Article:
Lundin Mining is once again the target of takeover speculation, after the Daily Telegraph fed the rumour mill with talk of JP Morgan advising BHP Billiton and Belgian zinc miner Nyrstar on a joint bid for Lundin.
The market reacted favourably to the speculation on Tuesday, bidding up the stock by 14.5% on the TSX, but seasoned investors in Australia say a takeover by BHP is likely not in the cards.
“It sounds like a spurious rumour on a day of high volatility,” Tim Barker, a portfolio manager at BT Investment Management, which owns BHP shares, told Reuters.
While BHP could be interested in Lundin’s minority stake in the large Tenke Fungurume copper mine in the DRC, Reuters said investors and analysts see that as unlikely considering BHP’s plans to expand its Olympic Dam copper-gold-uranium mine in Australia, and its Escondida copper mine in Chile:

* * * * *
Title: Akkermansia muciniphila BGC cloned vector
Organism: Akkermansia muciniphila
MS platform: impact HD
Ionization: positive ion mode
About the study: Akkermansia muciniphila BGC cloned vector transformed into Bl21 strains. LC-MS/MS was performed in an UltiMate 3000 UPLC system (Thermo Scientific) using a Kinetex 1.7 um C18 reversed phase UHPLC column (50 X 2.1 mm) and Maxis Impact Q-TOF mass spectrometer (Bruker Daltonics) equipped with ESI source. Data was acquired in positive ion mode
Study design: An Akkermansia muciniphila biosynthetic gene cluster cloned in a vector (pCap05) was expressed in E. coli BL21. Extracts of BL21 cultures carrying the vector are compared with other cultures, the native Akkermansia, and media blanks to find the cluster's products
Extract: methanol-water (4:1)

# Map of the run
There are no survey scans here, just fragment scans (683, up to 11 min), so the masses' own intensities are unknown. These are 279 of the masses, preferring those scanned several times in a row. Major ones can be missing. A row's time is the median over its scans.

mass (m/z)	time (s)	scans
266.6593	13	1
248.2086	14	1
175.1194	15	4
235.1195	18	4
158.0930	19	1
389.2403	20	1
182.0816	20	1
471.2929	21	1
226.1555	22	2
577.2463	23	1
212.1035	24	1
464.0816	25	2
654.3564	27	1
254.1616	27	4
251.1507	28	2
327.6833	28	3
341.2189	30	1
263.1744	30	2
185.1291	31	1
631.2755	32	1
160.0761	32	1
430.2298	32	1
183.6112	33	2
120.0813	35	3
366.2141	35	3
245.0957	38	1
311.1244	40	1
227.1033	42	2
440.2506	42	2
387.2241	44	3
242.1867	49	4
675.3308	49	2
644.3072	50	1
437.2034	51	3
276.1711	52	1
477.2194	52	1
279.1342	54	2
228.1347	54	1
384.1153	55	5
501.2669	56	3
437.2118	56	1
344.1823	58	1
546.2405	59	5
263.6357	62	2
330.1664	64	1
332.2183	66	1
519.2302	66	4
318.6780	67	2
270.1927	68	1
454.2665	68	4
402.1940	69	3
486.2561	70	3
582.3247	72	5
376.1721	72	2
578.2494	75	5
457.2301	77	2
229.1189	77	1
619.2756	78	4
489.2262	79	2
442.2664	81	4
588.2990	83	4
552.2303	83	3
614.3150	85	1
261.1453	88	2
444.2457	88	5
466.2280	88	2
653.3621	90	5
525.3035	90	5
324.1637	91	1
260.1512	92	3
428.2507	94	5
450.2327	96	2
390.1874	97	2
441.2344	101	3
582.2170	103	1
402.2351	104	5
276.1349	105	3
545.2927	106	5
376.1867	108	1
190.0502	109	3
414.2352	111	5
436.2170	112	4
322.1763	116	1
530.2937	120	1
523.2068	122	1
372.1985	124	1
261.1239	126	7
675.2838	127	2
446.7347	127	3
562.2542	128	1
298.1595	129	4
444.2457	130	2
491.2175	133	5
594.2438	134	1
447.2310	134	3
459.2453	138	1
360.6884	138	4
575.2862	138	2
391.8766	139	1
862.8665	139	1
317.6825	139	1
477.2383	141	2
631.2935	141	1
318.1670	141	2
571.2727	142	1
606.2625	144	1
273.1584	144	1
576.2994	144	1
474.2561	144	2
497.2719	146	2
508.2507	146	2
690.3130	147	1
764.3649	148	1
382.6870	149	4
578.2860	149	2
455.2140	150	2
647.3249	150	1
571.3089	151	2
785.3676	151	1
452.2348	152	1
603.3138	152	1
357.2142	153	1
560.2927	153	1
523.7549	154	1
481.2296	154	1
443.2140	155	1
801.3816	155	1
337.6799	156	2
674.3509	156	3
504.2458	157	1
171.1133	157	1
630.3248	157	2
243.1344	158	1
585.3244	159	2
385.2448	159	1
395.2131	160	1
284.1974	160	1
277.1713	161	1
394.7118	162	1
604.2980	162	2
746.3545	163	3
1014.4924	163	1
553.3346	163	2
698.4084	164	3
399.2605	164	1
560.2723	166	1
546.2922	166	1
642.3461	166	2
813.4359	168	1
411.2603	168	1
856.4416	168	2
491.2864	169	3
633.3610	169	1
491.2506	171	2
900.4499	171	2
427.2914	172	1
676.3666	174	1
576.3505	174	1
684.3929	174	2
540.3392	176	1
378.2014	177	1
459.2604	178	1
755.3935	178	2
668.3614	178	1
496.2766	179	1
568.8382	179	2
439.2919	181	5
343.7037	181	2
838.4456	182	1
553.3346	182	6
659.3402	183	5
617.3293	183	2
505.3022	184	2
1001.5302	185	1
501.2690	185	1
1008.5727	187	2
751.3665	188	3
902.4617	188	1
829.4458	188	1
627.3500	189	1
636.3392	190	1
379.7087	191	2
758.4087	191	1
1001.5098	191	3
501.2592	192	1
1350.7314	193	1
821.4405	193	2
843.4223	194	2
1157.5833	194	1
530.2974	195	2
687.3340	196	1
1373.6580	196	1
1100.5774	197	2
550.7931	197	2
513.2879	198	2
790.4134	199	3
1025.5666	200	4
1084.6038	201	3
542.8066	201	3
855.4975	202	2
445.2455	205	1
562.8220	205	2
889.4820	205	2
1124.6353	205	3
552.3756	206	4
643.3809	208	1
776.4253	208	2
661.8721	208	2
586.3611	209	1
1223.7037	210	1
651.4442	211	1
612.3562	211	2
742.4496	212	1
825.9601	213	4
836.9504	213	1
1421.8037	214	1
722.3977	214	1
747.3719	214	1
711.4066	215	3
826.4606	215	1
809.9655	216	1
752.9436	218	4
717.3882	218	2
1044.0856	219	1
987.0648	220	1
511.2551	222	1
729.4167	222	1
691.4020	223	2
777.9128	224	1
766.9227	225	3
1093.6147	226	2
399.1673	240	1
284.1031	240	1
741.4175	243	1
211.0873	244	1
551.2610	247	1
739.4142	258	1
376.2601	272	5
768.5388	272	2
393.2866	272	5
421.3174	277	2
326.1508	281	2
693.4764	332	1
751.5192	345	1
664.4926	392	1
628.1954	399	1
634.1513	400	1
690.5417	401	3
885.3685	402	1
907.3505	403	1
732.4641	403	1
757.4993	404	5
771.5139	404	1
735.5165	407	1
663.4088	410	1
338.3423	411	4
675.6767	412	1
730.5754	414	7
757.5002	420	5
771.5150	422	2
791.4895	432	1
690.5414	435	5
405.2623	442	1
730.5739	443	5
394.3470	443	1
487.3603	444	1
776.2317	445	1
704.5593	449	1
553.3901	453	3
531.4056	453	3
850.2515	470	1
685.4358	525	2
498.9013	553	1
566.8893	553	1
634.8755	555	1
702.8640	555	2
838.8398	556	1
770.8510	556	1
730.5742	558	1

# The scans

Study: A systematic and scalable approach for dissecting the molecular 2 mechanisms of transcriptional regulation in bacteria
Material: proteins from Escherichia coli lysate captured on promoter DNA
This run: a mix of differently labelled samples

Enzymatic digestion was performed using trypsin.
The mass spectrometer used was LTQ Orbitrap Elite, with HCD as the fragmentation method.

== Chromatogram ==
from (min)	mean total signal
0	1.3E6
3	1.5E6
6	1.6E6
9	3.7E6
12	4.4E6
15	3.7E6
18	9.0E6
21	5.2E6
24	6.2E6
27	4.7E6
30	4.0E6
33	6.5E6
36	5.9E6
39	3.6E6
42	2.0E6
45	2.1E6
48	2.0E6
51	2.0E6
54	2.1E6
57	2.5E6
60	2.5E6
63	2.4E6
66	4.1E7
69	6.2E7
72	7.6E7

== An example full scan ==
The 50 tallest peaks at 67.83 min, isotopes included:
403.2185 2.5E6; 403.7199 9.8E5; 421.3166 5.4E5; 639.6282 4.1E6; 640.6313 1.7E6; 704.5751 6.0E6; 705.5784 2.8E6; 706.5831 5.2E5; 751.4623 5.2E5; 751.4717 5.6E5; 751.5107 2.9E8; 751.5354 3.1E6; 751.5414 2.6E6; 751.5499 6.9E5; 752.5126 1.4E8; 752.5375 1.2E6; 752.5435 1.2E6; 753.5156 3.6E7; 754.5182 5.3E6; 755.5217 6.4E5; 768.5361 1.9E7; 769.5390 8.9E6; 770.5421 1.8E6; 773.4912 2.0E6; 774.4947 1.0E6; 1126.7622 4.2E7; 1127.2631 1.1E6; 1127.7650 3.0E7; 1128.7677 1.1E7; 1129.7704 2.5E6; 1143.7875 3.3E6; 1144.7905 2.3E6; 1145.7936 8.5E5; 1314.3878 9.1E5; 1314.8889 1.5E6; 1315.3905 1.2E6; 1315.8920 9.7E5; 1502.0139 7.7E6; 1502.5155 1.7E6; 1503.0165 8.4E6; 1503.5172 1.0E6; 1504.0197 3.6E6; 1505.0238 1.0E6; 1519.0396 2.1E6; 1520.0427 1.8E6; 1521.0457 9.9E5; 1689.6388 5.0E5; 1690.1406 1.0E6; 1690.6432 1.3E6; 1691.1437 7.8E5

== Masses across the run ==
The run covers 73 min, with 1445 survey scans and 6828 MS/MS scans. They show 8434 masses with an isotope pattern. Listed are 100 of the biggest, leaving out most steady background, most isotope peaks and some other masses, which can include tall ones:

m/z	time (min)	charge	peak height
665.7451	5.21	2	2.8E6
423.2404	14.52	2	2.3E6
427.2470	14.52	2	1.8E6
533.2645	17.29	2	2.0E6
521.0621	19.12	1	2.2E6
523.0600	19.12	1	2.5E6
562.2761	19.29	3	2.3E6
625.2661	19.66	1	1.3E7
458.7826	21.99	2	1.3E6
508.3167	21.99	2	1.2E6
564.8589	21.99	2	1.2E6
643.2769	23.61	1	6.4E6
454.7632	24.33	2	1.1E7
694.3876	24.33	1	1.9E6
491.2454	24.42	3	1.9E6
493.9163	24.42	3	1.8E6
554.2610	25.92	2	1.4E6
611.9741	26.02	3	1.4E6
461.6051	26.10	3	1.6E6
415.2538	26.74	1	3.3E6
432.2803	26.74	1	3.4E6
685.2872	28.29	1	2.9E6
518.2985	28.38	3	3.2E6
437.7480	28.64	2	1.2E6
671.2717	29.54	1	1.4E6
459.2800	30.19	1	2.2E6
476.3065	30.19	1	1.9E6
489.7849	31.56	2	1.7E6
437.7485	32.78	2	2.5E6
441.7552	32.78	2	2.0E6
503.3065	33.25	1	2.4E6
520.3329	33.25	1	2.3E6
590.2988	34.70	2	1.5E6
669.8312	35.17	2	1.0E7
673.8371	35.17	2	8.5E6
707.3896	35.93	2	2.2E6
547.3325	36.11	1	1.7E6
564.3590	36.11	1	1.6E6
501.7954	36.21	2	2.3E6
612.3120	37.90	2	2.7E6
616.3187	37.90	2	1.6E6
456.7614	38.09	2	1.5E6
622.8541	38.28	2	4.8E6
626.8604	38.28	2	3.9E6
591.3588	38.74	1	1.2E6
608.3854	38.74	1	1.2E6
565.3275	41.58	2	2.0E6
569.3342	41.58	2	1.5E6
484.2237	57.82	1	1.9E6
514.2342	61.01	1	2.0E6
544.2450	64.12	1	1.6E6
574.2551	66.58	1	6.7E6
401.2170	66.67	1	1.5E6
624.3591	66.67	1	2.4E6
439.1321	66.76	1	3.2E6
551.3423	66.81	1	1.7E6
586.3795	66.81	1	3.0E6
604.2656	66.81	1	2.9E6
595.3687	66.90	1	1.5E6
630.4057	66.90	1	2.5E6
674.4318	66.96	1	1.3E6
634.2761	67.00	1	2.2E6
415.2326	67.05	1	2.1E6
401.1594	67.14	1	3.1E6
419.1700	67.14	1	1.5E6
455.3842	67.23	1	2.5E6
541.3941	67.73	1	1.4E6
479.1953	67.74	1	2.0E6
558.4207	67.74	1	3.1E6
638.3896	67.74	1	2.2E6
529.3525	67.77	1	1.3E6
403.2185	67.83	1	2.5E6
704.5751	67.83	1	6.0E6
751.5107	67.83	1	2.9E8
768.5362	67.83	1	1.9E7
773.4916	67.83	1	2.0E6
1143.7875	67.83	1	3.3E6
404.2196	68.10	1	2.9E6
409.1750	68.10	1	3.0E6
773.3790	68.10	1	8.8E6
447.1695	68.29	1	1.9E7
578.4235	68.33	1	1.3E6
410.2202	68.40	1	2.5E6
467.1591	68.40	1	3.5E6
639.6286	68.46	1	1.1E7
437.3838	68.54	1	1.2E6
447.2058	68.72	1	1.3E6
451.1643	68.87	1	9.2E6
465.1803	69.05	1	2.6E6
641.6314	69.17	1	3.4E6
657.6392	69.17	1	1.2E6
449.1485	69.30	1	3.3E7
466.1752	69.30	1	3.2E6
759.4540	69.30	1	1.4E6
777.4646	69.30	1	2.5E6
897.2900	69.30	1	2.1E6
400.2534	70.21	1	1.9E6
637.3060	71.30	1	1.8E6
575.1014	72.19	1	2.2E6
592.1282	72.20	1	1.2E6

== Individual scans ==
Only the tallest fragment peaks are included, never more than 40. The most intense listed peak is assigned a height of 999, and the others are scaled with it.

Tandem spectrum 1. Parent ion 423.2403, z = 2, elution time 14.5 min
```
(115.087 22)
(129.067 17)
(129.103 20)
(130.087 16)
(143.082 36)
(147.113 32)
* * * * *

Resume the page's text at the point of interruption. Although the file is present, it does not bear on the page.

“They have plenty of good quality assets in their existing portfolio,” said Neil Boyd-Clark, a partner at Arnhem Investment Management, another BHP shareholder.
Lundin jumped into the headlines back in January when it was announced that the company, which owns copper and zinc mines in Portugal, Spain, Ireland, Sweden, and a 24% stake in Tenke, could merge with Symterra in a $9 billion transaction.
The deal came unglued, however, when Equinox Minerals announced a hostile takeover bid for Lundin. Equinox later withdrew the offer and agreed to be taken over by Barrick Gold Corp. Lundin then said it was abandoning plans to sell the company, a decision that coincided with the departure of CEO Phil Wright. The stock sputtered in the $6-7 dollar range, and lost about $2 in the last couple of weeks after the company said it was hit by higher production problems and higher costs in Portugal. This despite Q2 net income of $57.7 million, up 36% over the same period last year.
The numbers were below management expectations as a result of lower than expected metal production and higher unit costs at its flagship Neves-Corvo copper mine in Portugal north of the city of Faro, Lundin said the Tenke Fungurume mine in the Democratic Republic of Congo, its first venture beyond Europe, should start contributing to cash flows in the third quarter.